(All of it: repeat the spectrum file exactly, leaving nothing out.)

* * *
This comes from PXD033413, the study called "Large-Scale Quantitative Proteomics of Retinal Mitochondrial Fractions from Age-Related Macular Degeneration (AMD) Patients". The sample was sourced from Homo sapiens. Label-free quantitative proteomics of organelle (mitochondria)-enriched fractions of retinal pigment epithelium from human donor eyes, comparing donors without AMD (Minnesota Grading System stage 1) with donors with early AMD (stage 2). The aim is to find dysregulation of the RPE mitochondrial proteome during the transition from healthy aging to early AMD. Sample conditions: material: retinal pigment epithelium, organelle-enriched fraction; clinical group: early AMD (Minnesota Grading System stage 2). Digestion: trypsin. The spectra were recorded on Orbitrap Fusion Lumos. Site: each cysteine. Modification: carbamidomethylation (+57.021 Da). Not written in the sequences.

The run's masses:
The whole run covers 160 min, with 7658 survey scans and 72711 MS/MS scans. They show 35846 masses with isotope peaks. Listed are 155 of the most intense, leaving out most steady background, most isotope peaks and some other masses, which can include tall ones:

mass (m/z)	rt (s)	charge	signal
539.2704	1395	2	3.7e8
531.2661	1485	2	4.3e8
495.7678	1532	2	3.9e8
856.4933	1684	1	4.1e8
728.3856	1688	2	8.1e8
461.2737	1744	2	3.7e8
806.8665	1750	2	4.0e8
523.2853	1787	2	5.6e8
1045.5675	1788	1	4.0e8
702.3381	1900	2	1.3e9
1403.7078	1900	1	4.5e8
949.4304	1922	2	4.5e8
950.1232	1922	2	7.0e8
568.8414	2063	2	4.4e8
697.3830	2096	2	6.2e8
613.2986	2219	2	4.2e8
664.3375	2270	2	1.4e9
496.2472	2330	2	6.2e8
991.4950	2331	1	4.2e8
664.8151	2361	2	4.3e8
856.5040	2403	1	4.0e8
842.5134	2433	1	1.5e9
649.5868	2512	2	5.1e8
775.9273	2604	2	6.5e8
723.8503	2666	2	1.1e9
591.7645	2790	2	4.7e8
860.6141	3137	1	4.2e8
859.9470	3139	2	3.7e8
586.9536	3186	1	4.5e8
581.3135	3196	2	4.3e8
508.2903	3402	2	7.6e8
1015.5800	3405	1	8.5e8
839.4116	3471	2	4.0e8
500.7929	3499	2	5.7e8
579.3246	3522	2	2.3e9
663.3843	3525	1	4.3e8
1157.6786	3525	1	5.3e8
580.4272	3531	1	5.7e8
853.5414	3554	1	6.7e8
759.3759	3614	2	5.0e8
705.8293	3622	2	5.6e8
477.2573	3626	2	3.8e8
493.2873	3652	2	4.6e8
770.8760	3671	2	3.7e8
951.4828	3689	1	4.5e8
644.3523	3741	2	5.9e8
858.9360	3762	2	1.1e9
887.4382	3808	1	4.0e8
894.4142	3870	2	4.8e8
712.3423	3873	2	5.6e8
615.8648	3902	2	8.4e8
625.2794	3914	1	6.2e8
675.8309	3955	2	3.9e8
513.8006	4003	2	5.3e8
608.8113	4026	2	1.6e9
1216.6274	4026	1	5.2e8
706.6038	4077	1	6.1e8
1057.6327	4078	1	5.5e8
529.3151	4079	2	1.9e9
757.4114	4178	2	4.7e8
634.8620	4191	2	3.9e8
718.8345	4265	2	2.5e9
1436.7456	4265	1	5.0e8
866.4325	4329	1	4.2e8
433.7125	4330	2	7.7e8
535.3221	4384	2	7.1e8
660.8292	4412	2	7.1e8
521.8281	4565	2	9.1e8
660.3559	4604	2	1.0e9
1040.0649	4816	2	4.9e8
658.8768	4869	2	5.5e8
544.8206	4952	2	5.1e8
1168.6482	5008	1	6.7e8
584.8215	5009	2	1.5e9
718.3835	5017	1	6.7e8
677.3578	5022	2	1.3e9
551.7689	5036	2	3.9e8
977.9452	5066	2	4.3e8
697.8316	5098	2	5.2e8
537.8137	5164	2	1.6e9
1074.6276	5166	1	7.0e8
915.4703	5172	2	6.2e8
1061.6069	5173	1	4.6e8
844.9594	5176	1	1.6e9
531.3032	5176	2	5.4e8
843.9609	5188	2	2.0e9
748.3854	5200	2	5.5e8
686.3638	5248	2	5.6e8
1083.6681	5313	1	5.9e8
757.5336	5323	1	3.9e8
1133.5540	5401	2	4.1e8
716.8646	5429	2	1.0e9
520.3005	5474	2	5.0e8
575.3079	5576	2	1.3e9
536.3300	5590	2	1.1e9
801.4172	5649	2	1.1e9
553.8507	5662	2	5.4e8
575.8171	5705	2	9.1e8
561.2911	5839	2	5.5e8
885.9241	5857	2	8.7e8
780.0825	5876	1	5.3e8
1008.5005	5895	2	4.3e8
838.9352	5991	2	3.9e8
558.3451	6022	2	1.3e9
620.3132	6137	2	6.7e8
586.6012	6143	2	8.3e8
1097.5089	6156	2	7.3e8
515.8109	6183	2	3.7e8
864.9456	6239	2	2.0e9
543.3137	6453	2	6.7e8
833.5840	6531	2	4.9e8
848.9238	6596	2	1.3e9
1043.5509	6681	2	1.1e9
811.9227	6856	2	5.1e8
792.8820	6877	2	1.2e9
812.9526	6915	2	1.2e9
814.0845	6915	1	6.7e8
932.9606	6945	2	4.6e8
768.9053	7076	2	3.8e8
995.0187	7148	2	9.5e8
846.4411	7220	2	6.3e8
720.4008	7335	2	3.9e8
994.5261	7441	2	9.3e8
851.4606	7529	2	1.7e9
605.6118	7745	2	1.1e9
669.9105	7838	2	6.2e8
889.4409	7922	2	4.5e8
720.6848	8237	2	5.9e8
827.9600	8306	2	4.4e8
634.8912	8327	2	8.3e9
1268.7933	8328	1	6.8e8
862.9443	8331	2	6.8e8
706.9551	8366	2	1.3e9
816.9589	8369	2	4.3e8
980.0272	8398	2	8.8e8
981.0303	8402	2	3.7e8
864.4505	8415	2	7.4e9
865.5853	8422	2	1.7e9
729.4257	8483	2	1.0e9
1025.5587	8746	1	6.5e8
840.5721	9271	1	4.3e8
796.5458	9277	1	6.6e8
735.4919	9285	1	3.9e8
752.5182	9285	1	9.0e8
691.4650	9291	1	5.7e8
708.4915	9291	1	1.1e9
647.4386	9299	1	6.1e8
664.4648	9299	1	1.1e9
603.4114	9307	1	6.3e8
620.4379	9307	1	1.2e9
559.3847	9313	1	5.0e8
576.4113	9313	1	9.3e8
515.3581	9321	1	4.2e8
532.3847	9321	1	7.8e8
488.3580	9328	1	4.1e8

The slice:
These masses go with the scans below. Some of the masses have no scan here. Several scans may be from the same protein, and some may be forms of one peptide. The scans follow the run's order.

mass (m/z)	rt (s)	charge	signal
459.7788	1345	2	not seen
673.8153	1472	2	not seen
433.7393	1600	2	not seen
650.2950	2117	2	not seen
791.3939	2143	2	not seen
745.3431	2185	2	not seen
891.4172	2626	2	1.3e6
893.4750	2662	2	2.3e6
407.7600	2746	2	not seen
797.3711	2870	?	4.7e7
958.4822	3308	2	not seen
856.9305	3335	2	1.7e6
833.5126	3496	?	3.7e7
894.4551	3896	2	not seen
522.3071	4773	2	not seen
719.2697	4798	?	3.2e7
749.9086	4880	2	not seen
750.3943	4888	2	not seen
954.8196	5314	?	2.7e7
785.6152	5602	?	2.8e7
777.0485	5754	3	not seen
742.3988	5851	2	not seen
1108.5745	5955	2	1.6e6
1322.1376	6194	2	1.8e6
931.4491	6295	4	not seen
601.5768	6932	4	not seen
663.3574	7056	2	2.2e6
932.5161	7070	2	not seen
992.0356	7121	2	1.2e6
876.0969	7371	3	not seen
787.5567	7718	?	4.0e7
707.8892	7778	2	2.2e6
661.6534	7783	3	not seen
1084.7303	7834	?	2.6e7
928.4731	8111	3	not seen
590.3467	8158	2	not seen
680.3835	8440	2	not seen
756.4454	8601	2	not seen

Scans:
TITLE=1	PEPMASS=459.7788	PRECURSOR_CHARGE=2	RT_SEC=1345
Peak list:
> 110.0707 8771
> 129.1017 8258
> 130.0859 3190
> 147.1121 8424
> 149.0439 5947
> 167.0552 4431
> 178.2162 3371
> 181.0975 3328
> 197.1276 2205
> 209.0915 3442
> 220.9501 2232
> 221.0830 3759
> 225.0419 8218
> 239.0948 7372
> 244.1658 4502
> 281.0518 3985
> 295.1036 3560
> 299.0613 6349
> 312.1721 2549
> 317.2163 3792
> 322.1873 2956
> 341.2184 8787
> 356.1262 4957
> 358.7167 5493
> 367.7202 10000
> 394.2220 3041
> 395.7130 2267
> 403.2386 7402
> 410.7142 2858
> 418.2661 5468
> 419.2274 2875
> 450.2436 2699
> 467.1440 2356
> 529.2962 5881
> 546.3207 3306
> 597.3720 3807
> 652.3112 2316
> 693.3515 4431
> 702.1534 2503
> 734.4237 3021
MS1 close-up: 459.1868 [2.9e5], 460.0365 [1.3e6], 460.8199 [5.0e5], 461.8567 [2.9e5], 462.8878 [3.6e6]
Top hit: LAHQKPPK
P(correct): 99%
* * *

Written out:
This comes from PXD033413, the study called "Large-Scale Quantitative Proteomics of Retinal Mitochondrial Fractions from Age-Related Macular Degeneration (AMD) Patients". The sample was sourced from Homo sapiens. Label-free quantitative proteomics of organelle (mitochondria)-enriched fractions of retinal pigment epithelium from human donor eyes, comparing donors without AMD (Minnesota Grading System stage 1) with donors with early AMD (stage 2). The aim is to find dysregulation of the RPE mitochondrial proteome during the transition from healthy aging to early AMD. Sample conditions: material: retinal pigment epithelium, organelle-enriched fraction; clinical group: early AMD (Minnesota Grading System stage 2). Digestion: trypsin. The spectra were recorded on Orbitrap Fusion Lumos. Site: each cysteine. Modification: carbamidomethylation (+57.021 Da). Not written in the sequences.

The run's masses:
The whole run covers 160 min, with 7658 survey scans and 72711 MS/MS scans. They show 35846 masses with isotope peaks. Listed are 155 of the most intense, leaving out most steady background, most isotope peaks and some other masses, which can include tall ones:

mass (m/z)	rt (s)	charge	signal
539.2704	1395	2	3.7e8
531.2661	1485	2	4.3e8
495.7678	1532	2	3.9e8
856.4933	1684	1	4.1e8
728.3856	1688	2	8.1e8
461.2737	1744	2	3.7e8
806.8665	1750	2	4.0e8
523.2853	1787	2	5.6e8
1045.5675	1788	1	4.0e8
702.3381	1900	2	1.3e9
1403.7078	1900	1	4.5e8
949.4304	1922	2	4.5e8
950.1232	1922	2	7.0e8
568.8414	2063	2	4.4e8
697.3830	2096	2	6.2e8
613.2986	2219	2	4.2e8
664.3375	2270	2	1.4e9
496.2472	2330	2	6.2e8
991.4950	2331	1	4.2e8
664.8151	2361	2	4.3e8
856.5040	2403	1	4.0e8
842.5134	2433	1	1.5e9
649.5868	2512	2	5.1e8
775.9273	2604	2	6.5e8
723.8503	2666	2	1.1e9
591.7645	2790	2	4.7e8
860.6141	3137	1	4.2e8
859.9470	3139	2	3.7e8
586.9536	3186	1	4.5e8
581.3135	3196	2	4.3e8
508.2903	3402	2	7.6e8
1015.5800	3405	1	8.5e8
839.4116	3471	2	4.0e8
500.7929	3499	2	5.7e8
579.3246	3522	2	2.3e9
663.3843	3525	1	4.3e8
1157.6786	3525	1	5.3e8
580.4272	3531	1	5.7e8
853.5414	3554	1	6.7e8
759.3759	3614	2	5.0e8
705.8293	3622	2	5.6e8
477.2573	3626	2	3.8e8
493.2873	3652	2	4.6e8
770.8760	3671	2	3.7e8
951.4828	3689	1	4.5e8
644.3523	3741	2	5.9e8
858.9360	3762	2	1.1e9
887.4382	3808	1	4.0e8
894.4142	3870	2	4.8e8
712.3423	3873	2	5.6e8
615.8648	3902	2	8.4e8
625.2794	3914	1	6.2e8
675.8309	3955	2	3.9e8
513.8006	4003	2	5.3e8
608.8113	4026	2	1.6e9
1216.6274	4026	1	5.2e8
706.6038	4077	1	6.1e8
1057.6327	4078	1	5.5e8
529.3151	4079	2	1.9e9
757.4114	4178	2	4.7e8
634.8620	4191	2	3.9e8
718.8345	4265	2	2.5e9
1436.7456	4265	1	5.0e8
866.4325	4329	1	4.2e8
433.7125	4330	2	7.7e8
535.3221	4384	2	7.1e8
660.8292	4412	2	7.1e8
521.8281	4565	2	9.1e8
660.3559	4604	2	1.0e9
1040.0649	4816	2	4.9e8
658.8768	4869	2	5.5e8
544.8206	4952	2	5.1e8
1168.6482	5008	1	6.7e8
584.8215	5009	2	1.5e9
718.3835	5017	1	6.7e8
677.3578	5022	2	1.3e9
551.7689	5036	2	3.9e8
977.9452	5066	2	4.3e8
697.8316	5098	2	5.2e8
537.8137	5164	2	1.6e9
1074.6276	5166	1	7.0e8
915.4703	5172	2	6.2e8
1061.6069	5173	1	4.6e8
844.9594	5176	1	1.6e9
531.3032	5176	2	5.4e8
843.9609	5188	2	2.0e9
748.3854	5200	2	5.5e8
686.3638	5248	2	5.6e8
1083.6681	5313	1	5.9e8
757.5336	5323	1	3.9e8
1133.5540	5401	2	4.1e8
716.8646	5429	2	1.0e9
520.3005	5474	2	5.0e8
575.3079	5576	2	1.3e9
536.3300	5590	2	1.1e9
801.4172	5649	2	1.1e9
553.8507	5662	2	5.4e8
575.8171	5705	2	9.1e8
561.2911	5839	2	5.5e8
885.9241	5857	2	8.7e8
780.0825	5876	1	5.3e8
1008.5005	5895	2	4.3e8
838.9352	5991	2	3.9e8
558.3451	6022	2	1.3e9
620.3132	6137	2	6.7e8
586.6012	6143	2	8.3e8
1097.5089	6156	2	7.3e8
515.8109	6183	2	3.7e8
864.9456	6239	2	2.0e9
543.3137	6453	2	6.7e8
833.5840	6531	2	4.9e8
848.9238	6596	2	1.3e9
1043.5509	6681	2	1.1e9
811.9227	6856	2	5.1e8
792.8820	6877	2	1.2e9
812.9526	6915	2	1.2e9
814.0845	6915	1	6.7e8
932.9606	6945	2	4.6e8
768.9053	7076	2	3.8e8
995.0187	7148	2	9.5e8
846.4411	7220	2	6.3e8
720.4008	7335	2	3.9e8
994.5261	7441	2	9.3e8
851.4606	7529	2	1.7e9
605.6118	7745	2	1.1e9
669.9105	7838	2	6.2e8
889.4409	7922	2	4.5e8
720.6848	8237	2	5.9e8
827.9600	8306	2	4.4e8
634.8912	8327	2	8.3e9
1268.7933	8328	1	6.8e8
862.9443	8331	2	6.8e8
706.9551	8366	2	1.3e9
816.9589	8369	2	4.3e8
980.0272	8398	2	8.8e8
981.0303	8402	2	3.7e8
864.4505	8415	2	7.4e9
865.5853	8422	2	1.7e9
729.4257	8483	2	1.0e9
1025.5587	8746	1	6.5e8
840.5721	9271	1	4.3e8
796.5458	9277	1	6.6e8
735.4919	9285	1	3.9e8
752.5182	9285	1	9.0e8
691.4650	9291	1	5.7e8
708.4915	9291	1	1.1e9
647.4386	9299	1	6.1e8
664.4648	9299	1	1.1e9
603.4114	9307	1	6.3e8
620.4379	9307	1	1.2e9
559.3847	9313	1	5.0e8
576.4113	9313	1	9.3e8
515.3581	9321	1	4.2e8
532.3847	9321	1	7.8e8
488.3580	9328	1	4.1e8

The slice:
These masses go with the scans below. Some of the masses have no scan here. Several scans may be from the same protein, and some may be forms of one peptide. The scans follow the run's order.

mass (m/z)	rt (s)	charge	signal
459.7788	1345	2	not seen
673.8153	1472	2	not seen
433.7393	1600	2	not seen
650.2950	2117	2	not seen
791.3939	2143	2	not seen
745.3431	2185	2	not seen
891.4172	2626	2	1.3e6
893.4750	2662	2	2.3e6
407.7600	2746	2	not seen
797.3711	2870	?	4.7e7
958.4822	3308	2	not seen
856.9305	3335	2	1.7e6
833.5126	3496	?	3.7e7
894.4551	3896	2	not seen
522.3071	4773	2	not seen
719.2697	4798	?	3.2e7
749.9086	4880	2	not seen
750.3943	4888	2	not seen
954.8196	5314	?	2.7e7
785.6152	5602	?	2.8e7
777.0485	5754	3	not seen
742.3988	5851	2	not seen
1108.5745	5955	2	1.6e6
1322.1376	6194	2	1.8e6
931.4491	6295	4	not seen
601.5768	6932	4	not seen
663.3574	7056	2	2.2e6
932.5161	7070	2	not seen
992.0356	7121	2	1.2e6
876.0969	7371	3	not seen
787.5567	7718	?	4.0e7
707.8892	7778	2	2.2e6
661.6534	7783	3	not seen
1084.7303	7834	?	2.6e7
928.4731	8111	3	not seen
590.3467	8158	2	not seen
680.3835	8440	2	not seen
756.4454	8601	2	not seen

Scans:
TITLE=1	PEPMASS=459.7788	PRECURSOR_CHARGE=2	RT_SEC=1345
Peak list:
> 110.0707 8771
> 129.1017 8258
> 130.0859 3190
> 147.1121 8424
> 149.0439 5947
> 167.0552 4431
> 178.2162 3371
> 181.0975 3328
> 197.1276 2205
> 209.0915 3442
> 220.9501 2232
> 221.0830 3759
> 225.0419 8218
> 239.0948 7372
> 244.1658 4502
> 281.0518 3985
> 295.1036 3560
> 299.0613 6349
> 312.1721 2549
> 317.2163 3792
> 322.1873 2956
> 341.2184 8787
> 356.1262 4957
> 358.7167 5493
> 367.7202 10000
> 394.2220 3041
> 395.7130 2267
> 403.2386 7402
> 410.7142 2858
> 418.2661 5468
> 419.2274 2875
> 450.2436 2699
> 467.1440 2356
> 529.2962 5881
> 546.3207 3306
> 597.3720 3807
> 652.3112 2316
> 693.3515 4431
> 702.1534 2503
> 734.4237 3021
MS1 close-up: 459.1868 [2.9e5], 460.0365 [1.3e6], 460.8199 [5.0e5], 461.8567 [2.9e5], 462.8878 [3.6e6]
Top hit: LAHQKPPK
P(correct): 99%